KEBS does consult standards developed by global domiciled standards developing organizations like ISO, EAC SQMT, U.S. Food and Drug Administration (FDA) food facility registration, ASTM International-standards international, The British Standards Institute, CODEX, The African Organization standardization (ARSO), etc.
Testing, Inspection and Certification
All consignments of regulated products must now obtain a Certificate of Conformity (CoC) issued by authorized Pre-Export Verification of Conformity PVoC country offices (programs managed by partners such as SGS) and an import standard mark (ISM) prior to shipment.
The CoC and ISM are mandatory customs clearance documents in Kenya; consignments of products arriving at points of entry without these documents are subject to delays and possibly denial of admission into the country.
The ISM is consignment specific. The mark must be applied to all products which have impact on health and safety, environment such as food and foodstuffs, electrical fittings, electrical appliances and accessories, and infant ware and toys. Informal arrangements with customs officials are widely believed to be responsible for the large volume of fake and counterfeit products present in the market, despite these regulatory requirements.
For consignments shipped without inspection, importers may apply for a destination inspection subject to KEBS acceptance and pay a penalty of 5%. On April 28, 2020, a new legal notice for goods L. N. NO. 78 THE STANDARDS ACT (Cap. 496), was published with the cost of destination inspection reduced to 5% of the approved custom value. The reduced fee might open doors to entry of sub substandard goods that would have been detected through country-of-origin inspection. Also see https://www.kebs.org/images/PvOC/LEGAL-NOTICE-No-183-reveiwed-draft-2020.pdf for more information.
The importers unable to obtain a CoC from country of origin, shall pay for destination inspection at a rate of 0.6% of the approved customs value subject to a minimum of USD 265 and a maximum of USD 2,700. This shall exclude sampling and testing fees. Where sampling and testing is required, the importer shall pay the approved sampling and testing fees
It is the seller’s responsibility to ensure that shipments to Kenya happen only after issuance of a CoC and ISM. In November 2007, KEBS removed a significant non-tariff trade barrier by agreeing to waive the CoC requirement on bulk agricultural commodities inspected and certified by U.S. government inspection agencies, (i.e., the U.S. Department of Agriculture Federal Grain Inspection Service and Animal and Plant Health Inspection Service).
In addition to KEBS, other national testing bodies include:
- The Government Chemist (Forensic testing for law enforcement agencies);
- The National Quality Control Laboratories (Medical and pharmaceutical testing);
- The National Public Health Laboratories (testing of microbiological reagents).
- The Kenya Plant Health Inspectorate Service (KEPHIS) (certification of all imported plant materials as well as implementing sanitary & phytosanitary requirements);
- Materials Testing Department, Ministry of Roads & Public Works (testing of materials used in the building and construction industries).
Private conformity assessment bodies in Kenya include SGS Kenya and Bureau Veritas all of which provide private consumer product-testing services. Except for Intertek Services, these organizations also undertake systems and services certification.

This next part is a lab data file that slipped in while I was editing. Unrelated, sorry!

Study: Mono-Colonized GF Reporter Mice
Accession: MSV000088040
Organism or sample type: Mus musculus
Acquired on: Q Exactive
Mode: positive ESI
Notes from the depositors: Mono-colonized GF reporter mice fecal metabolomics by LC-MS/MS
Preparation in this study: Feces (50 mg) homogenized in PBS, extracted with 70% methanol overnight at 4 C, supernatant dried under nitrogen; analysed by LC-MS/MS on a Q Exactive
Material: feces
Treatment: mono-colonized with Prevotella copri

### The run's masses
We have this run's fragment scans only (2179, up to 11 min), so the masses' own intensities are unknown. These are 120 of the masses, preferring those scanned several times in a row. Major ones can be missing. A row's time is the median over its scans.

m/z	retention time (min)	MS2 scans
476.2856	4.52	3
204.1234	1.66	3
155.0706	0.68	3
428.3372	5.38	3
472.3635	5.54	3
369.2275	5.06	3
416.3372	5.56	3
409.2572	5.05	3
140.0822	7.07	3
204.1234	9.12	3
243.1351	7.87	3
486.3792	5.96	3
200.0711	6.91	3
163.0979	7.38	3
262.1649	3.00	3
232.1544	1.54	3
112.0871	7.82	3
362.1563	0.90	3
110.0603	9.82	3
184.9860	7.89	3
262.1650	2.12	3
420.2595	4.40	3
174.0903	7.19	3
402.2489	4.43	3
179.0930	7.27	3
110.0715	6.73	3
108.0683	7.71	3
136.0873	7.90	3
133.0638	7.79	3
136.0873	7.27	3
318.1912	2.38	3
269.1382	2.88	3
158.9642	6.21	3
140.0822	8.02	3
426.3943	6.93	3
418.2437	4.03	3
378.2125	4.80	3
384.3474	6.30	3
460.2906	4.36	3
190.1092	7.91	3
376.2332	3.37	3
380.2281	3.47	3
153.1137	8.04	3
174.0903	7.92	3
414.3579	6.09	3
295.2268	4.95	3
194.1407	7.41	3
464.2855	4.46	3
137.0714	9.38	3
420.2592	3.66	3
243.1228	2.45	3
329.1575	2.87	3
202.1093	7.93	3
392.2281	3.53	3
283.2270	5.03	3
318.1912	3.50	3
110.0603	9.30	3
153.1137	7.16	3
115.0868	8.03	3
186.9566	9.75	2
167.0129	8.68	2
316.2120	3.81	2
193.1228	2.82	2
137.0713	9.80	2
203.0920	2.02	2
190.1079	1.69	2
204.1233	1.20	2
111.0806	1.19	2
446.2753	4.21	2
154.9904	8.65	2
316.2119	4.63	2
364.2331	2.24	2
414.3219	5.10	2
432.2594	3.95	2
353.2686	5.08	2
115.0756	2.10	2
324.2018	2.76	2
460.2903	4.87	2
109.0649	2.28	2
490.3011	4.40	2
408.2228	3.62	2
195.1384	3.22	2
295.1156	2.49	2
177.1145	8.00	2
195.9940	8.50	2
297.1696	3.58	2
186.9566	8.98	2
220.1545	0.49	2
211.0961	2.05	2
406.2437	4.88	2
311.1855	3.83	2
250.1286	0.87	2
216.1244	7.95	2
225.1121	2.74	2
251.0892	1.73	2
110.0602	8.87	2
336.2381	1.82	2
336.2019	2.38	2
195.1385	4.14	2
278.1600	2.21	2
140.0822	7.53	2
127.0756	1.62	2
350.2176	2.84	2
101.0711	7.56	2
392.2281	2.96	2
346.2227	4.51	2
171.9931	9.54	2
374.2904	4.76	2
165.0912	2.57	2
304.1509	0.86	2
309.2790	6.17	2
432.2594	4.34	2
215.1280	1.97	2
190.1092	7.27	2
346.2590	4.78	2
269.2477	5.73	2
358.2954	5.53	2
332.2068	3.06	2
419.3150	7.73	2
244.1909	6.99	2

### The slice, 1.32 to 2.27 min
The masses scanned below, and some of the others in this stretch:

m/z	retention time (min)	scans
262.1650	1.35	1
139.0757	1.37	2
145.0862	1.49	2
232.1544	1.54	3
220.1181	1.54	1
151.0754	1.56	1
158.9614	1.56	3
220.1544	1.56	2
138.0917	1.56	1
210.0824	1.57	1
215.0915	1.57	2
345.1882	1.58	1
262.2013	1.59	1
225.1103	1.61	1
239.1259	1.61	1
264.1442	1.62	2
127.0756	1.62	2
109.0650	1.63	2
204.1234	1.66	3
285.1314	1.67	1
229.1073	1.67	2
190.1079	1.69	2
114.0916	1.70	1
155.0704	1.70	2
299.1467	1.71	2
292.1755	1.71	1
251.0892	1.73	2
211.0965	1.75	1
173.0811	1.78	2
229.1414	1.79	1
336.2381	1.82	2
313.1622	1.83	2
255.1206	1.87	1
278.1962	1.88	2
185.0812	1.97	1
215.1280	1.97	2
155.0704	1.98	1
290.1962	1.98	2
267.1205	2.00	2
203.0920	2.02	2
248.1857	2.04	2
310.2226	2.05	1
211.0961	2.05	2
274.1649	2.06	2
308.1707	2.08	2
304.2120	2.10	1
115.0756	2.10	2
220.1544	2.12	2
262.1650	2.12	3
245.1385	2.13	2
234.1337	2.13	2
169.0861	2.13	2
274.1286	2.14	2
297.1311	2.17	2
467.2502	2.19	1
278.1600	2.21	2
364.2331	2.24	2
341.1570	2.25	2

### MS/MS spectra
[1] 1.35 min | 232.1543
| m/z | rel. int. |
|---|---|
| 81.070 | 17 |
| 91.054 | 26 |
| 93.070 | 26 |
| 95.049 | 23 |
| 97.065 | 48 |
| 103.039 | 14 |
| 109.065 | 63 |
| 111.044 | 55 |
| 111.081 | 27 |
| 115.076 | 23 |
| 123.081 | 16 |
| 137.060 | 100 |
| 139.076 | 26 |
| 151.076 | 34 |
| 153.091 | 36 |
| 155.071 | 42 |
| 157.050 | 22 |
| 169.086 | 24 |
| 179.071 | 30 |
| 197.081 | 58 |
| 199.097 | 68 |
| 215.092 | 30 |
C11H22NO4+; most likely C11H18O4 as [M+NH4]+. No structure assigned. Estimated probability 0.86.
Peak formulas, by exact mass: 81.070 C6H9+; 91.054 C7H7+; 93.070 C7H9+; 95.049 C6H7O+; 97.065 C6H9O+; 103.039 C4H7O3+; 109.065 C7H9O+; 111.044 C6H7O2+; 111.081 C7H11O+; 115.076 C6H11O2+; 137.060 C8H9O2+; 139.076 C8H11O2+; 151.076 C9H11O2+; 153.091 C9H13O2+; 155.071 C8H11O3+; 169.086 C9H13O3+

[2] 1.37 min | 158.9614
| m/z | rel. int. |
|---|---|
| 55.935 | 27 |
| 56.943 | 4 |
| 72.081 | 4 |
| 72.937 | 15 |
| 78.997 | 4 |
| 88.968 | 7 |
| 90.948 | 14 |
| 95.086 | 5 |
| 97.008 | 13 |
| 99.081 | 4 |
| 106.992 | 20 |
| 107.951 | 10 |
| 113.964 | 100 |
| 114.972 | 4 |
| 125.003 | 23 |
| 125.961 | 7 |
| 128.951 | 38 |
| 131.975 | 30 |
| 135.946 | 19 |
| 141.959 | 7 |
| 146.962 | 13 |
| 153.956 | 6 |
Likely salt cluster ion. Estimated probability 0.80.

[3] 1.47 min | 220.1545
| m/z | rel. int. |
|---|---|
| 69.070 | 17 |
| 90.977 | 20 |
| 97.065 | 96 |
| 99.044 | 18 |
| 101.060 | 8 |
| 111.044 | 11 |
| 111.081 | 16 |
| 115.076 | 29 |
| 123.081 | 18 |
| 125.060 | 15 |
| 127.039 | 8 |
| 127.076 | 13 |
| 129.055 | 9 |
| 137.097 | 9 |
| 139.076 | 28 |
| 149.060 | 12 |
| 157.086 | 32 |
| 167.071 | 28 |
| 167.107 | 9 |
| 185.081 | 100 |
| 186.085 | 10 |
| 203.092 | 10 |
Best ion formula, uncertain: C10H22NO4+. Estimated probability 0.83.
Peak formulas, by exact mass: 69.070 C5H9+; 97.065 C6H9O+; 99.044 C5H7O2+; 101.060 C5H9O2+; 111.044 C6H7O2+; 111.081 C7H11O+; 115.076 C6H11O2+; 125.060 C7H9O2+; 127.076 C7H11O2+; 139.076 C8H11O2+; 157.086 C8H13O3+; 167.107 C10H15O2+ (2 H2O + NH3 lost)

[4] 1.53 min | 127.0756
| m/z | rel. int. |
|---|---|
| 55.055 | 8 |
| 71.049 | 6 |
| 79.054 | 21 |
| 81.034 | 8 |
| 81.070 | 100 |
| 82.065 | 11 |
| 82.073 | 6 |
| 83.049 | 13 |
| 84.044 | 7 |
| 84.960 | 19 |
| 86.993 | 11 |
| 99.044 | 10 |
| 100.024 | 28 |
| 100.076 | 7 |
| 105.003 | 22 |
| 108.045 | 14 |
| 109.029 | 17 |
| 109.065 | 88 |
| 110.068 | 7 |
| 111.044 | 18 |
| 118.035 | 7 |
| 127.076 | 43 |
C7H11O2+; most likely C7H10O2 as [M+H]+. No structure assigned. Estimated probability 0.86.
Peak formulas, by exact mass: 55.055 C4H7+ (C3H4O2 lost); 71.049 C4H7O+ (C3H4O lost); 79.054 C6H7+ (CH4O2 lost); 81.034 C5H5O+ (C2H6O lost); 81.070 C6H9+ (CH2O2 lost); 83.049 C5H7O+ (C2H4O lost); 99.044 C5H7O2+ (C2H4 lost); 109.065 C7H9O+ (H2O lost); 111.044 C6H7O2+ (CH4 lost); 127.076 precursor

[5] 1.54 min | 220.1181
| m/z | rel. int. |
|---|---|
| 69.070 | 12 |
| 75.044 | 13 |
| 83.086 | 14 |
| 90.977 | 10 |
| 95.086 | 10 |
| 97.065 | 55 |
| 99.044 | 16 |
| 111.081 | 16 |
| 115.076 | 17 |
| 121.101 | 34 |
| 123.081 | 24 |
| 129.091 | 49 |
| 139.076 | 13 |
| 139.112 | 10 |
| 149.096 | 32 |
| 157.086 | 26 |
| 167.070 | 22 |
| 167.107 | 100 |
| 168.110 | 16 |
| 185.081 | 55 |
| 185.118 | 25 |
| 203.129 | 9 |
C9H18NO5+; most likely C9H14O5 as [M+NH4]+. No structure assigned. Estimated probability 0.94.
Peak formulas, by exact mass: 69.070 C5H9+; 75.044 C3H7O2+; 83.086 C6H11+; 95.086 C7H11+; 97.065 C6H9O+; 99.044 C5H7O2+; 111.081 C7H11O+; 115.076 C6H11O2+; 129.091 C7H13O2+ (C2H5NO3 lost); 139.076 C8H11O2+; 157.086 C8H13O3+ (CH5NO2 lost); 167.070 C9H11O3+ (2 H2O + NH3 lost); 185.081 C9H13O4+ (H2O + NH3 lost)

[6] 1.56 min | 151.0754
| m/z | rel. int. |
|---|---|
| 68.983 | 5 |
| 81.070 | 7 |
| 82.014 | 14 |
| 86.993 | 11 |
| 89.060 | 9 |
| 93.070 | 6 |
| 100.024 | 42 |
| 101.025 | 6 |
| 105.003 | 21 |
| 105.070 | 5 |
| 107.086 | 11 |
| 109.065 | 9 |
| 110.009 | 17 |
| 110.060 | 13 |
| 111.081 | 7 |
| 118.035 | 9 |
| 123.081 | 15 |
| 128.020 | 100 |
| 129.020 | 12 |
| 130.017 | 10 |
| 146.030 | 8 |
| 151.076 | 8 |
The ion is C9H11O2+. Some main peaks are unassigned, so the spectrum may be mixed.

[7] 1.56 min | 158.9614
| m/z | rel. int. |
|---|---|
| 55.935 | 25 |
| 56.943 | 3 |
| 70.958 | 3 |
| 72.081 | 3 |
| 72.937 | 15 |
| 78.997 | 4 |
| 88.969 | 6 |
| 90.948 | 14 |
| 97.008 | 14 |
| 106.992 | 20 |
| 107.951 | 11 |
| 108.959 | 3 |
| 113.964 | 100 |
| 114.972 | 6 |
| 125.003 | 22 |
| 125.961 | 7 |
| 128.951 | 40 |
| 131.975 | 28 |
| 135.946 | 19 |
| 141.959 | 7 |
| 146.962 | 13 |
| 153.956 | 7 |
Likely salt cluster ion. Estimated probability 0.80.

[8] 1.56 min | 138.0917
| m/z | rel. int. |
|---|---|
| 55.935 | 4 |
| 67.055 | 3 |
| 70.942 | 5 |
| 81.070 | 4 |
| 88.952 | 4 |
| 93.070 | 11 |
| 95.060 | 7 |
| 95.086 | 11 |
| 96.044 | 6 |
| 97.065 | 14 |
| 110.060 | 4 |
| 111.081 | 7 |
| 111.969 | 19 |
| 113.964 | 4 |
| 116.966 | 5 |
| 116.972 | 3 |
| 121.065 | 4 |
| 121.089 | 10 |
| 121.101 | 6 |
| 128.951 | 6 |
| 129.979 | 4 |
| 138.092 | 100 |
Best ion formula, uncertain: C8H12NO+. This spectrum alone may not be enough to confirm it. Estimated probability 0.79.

Certification can improve reputation, open new markets, or simply enable the company to operate. It also enables companies to manage risk and drive performance, by tracking several key variables over a period.
The certification process typically includes on-site audits and standardized testing and inspections. Once a certificate has been delivered, it is maintained through regular audits.
Product certification is voluntary, but essential for marketing purposes. There are no mandatory requirements for product certification, but companies are encouraged to have their export products certified. National organizations such as the Radiation Protection Board, NEMA, the Dairy Board of Kenya, and the Communications Authority of Kenya (CA) have specific product and system requirements that must be met prior to issuance of licenses or permits.
The importation of any form of plant material (such as seeds, cuttings, bud wood plantlets, fresh fruit, flowers, and timber etc.) into Kenya is subject to strict conditions as outlined in the import permit issued by the Kenya Plant Health Inspectorate Service (KEPHIS) prior to shipment of such plants from the origin regardless of whether they are duty free, gifts or for commercial or experimental purposes. Seed certification is mandatory before seeds can be sold locally; the process can take up to three years. Kenya has been a member of the International Union for the Protection of New Varieties of Plants (UPOV) since 1999. Note: seeds are the number one good counterfeited in Kenya.
The Pest Control Products Board (PCPB) registers all agricultural chemicals imported or distributed in Kenya following local testing by an appointed research agency. It also inspects and licenses all premises involved in the production, distribution, and sale of the chemicals. The board has the right to test chemicals sold locally to assure their compliance with originally certified specifications. No agricultural chemicals can be imported into Kenya without prior PCPB authorization, and chemicals can only be sold for the specific use granted by the board. For the most part, major horticulture producers and exporters also adhere to strict European Union and U.S. standards in the application and use of agricultural chemicals.